What sorts of social e#ects does the ‘ignorance of ignorance’ bring about? This is our next
problem. For that purpose we must first examine how the cognizance of ignorance can be
realized. Several conditions have to be fulfilled for the working of a sensitive or interpretative
operator that is motivated by the cognizance of ignorance and two conditions in particular
may be indispensable. The first is that the domain of an information set, which is acceptable
as input, can be extended as far as possible, while the second is that the above operator works
with sympathy and empathy to various messages, which are ordinarily dispatched within a
given society. However, the extent of information as input may constantly diminish under the
social context of ‘ignorance of ignorance’, since a majority of the population shall consist of
isolated men who can only scrawl one-way messages for their own sake.
With this in mind, what kinds of society can be made up by such a type of human being?
Every isolated man defends a behavior-standard called ‘equality’, but he lacks all mentality of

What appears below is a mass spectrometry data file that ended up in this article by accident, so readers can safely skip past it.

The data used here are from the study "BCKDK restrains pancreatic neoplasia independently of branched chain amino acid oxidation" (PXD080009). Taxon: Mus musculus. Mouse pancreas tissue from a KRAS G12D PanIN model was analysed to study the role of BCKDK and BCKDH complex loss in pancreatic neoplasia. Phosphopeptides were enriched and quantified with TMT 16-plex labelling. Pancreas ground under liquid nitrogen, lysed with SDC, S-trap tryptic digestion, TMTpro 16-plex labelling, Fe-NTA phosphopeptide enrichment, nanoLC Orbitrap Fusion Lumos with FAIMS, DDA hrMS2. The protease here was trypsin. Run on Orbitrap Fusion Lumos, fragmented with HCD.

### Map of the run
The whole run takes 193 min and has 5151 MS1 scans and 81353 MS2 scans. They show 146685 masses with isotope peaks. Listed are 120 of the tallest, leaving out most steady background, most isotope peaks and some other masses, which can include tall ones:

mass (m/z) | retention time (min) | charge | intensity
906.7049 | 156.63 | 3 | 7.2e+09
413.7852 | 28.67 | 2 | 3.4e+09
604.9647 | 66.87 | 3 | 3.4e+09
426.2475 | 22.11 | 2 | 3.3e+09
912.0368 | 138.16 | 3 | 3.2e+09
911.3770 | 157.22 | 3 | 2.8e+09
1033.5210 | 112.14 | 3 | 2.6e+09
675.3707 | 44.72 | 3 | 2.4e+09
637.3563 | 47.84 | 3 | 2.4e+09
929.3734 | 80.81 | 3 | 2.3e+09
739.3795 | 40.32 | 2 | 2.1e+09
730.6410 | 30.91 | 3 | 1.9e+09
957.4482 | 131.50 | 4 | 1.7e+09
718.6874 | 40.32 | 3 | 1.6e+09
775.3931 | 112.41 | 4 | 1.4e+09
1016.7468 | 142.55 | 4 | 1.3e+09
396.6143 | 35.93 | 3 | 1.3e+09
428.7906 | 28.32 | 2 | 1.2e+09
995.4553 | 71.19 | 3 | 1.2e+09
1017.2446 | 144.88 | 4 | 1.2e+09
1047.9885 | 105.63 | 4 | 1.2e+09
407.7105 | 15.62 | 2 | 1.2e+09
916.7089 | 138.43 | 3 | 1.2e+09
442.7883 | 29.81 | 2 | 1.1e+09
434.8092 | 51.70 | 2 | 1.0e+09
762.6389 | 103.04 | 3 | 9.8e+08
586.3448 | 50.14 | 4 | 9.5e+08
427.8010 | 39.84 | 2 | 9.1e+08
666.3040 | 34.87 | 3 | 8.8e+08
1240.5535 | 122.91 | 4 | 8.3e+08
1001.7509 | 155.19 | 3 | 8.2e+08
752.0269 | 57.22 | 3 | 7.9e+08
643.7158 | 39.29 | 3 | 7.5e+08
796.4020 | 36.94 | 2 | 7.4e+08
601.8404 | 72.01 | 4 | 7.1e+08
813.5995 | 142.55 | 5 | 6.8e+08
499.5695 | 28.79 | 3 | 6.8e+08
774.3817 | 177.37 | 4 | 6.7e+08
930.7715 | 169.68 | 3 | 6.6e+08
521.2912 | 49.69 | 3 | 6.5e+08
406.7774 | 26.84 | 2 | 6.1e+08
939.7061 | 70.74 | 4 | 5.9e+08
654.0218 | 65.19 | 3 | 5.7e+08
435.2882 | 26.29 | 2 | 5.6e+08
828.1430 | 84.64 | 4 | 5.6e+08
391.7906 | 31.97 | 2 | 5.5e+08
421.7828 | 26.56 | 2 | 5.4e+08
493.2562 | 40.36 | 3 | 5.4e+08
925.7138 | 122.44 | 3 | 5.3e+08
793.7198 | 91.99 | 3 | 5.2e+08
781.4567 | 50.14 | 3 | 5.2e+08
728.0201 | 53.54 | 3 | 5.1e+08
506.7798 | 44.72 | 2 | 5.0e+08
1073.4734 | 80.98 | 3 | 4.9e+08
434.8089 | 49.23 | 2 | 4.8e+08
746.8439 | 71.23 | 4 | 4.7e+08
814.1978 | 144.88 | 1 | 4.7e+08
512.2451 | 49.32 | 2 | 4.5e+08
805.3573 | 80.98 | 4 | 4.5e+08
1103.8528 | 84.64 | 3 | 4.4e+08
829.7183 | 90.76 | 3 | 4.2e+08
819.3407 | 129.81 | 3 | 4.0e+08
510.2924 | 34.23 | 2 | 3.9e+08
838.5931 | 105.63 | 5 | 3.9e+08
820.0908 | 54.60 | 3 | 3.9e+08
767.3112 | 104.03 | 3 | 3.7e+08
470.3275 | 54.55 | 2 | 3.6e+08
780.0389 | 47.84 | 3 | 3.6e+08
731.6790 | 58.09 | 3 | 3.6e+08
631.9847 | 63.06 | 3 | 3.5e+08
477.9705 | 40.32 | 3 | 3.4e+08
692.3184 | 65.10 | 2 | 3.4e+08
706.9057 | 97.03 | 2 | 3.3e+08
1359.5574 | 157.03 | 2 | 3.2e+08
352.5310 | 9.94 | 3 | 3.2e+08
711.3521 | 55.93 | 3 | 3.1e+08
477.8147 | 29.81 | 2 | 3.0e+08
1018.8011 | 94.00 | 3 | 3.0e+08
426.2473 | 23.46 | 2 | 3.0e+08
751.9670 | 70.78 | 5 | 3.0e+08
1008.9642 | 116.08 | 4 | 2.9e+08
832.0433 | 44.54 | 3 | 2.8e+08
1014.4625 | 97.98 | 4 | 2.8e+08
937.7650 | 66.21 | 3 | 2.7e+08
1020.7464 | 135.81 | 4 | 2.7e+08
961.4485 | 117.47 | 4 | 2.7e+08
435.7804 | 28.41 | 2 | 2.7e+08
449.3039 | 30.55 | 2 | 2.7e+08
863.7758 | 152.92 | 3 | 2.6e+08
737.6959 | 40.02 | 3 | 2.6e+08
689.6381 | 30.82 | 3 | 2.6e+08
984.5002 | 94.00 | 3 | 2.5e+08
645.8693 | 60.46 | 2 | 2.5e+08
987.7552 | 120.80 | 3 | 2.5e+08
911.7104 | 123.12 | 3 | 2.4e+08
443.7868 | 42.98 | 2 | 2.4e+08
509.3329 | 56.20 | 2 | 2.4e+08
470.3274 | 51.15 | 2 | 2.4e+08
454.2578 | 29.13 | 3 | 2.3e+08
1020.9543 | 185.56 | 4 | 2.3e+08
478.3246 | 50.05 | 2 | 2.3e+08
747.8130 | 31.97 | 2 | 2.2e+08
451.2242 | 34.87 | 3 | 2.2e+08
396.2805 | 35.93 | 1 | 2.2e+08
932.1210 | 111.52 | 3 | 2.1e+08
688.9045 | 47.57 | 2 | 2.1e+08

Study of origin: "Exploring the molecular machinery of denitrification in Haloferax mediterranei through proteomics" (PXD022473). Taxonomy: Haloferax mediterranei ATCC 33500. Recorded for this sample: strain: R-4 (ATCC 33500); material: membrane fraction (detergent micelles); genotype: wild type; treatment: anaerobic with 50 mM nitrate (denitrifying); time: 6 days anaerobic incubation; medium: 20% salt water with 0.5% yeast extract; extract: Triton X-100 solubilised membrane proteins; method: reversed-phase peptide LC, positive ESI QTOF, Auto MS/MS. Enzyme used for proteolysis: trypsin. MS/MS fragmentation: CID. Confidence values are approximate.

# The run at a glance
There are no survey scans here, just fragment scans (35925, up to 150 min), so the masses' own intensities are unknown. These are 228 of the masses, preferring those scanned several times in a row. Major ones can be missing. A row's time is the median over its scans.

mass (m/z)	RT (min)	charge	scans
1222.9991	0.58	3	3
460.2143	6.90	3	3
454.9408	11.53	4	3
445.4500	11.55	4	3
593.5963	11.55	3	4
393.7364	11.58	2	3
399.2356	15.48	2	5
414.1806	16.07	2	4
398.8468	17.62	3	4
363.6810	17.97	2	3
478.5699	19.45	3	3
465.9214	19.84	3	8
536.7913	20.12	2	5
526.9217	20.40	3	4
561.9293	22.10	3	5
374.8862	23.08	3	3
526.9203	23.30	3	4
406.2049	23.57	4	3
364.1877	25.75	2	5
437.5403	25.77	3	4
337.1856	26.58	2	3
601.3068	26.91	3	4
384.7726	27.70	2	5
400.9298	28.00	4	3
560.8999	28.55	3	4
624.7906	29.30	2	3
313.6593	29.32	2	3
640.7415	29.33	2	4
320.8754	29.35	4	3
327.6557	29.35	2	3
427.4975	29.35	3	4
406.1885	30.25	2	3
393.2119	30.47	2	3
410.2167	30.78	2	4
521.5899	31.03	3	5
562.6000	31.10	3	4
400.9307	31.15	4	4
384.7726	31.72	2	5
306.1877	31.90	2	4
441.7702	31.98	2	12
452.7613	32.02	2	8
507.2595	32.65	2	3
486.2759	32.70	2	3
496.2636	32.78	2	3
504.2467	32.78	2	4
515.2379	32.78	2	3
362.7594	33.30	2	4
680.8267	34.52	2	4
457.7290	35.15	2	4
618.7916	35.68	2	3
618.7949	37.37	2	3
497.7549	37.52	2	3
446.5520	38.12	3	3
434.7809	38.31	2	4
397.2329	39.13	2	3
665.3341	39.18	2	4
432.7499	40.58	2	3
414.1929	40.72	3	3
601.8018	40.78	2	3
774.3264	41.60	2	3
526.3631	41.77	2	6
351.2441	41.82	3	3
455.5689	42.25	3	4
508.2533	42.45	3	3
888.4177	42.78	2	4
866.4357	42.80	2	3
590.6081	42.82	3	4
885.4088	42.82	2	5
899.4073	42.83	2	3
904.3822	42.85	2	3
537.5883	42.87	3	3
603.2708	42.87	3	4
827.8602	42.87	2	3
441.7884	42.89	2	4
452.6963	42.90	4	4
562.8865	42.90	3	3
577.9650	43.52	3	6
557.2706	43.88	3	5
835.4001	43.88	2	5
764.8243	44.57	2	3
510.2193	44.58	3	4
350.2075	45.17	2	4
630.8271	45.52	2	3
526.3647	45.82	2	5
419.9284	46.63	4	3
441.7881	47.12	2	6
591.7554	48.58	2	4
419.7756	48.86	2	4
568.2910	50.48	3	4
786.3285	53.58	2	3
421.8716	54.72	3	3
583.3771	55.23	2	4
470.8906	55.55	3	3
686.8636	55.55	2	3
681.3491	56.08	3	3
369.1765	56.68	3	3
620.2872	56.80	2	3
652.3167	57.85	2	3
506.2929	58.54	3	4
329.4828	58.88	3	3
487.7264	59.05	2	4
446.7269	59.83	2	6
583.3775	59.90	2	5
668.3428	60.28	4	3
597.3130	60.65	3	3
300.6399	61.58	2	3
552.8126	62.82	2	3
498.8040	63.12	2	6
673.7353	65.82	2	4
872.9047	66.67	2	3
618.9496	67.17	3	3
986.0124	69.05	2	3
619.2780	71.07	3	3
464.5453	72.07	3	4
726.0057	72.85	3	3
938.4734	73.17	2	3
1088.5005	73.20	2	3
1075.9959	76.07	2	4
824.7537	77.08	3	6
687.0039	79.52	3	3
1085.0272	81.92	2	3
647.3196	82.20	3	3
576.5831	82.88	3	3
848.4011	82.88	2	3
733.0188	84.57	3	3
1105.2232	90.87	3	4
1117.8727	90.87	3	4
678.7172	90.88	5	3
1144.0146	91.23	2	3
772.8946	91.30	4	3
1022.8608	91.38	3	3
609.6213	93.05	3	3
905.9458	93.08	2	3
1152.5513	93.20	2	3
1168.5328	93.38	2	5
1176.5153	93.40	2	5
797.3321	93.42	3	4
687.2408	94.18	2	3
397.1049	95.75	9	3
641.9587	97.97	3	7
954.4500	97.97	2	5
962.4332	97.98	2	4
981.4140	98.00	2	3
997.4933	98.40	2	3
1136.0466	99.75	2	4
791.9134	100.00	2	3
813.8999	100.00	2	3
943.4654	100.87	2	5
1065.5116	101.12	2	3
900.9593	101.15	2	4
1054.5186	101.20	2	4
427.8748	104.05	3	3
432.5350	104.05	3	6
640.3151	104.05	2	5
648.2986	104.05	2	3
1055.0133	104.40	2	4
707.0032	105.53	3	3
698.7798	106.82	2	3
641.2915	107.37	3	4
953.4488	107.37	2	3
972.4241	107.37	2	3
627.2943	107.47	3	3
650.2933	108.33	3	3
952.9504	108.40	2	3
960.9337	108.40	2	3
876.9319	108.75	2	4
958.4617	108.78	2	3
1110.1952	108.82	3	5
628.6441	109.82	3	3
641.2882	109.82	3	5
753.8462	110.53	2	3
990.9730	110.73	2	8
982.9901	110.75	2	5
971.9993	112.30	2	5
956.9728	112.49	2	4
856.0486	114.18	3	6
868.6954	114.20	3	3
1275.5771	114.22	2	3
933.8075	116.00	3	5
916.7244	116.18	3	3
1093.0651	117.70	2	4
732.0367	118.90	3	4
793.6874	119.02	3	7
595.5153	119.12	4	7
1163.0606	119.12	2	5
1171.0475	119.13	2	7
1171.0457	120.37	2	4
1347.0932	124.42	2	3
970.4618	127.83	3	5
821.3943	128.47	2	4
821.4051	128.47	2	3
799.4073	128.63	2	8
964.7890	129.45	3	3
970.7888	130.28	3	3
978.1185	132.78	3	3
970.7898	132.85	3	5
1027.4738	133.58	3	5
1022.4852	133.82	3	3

philanthropist ideas or altruism. For him equality means that one has the same chance of
rationally advancing one’s own interests as one’s peers. Consequently various groups of
isolated men may be organized when there is an intersection of information sets of members
dispatching messages of their own profits, or, in other words, when a coalition among them can
be successfully formed. If an isolated man can only accept and dispatch limited messages,
which are always needed for his own rights, he is to occupy a private position of exclusive
freedom. The increase in such a type of freedom will make the density of his information set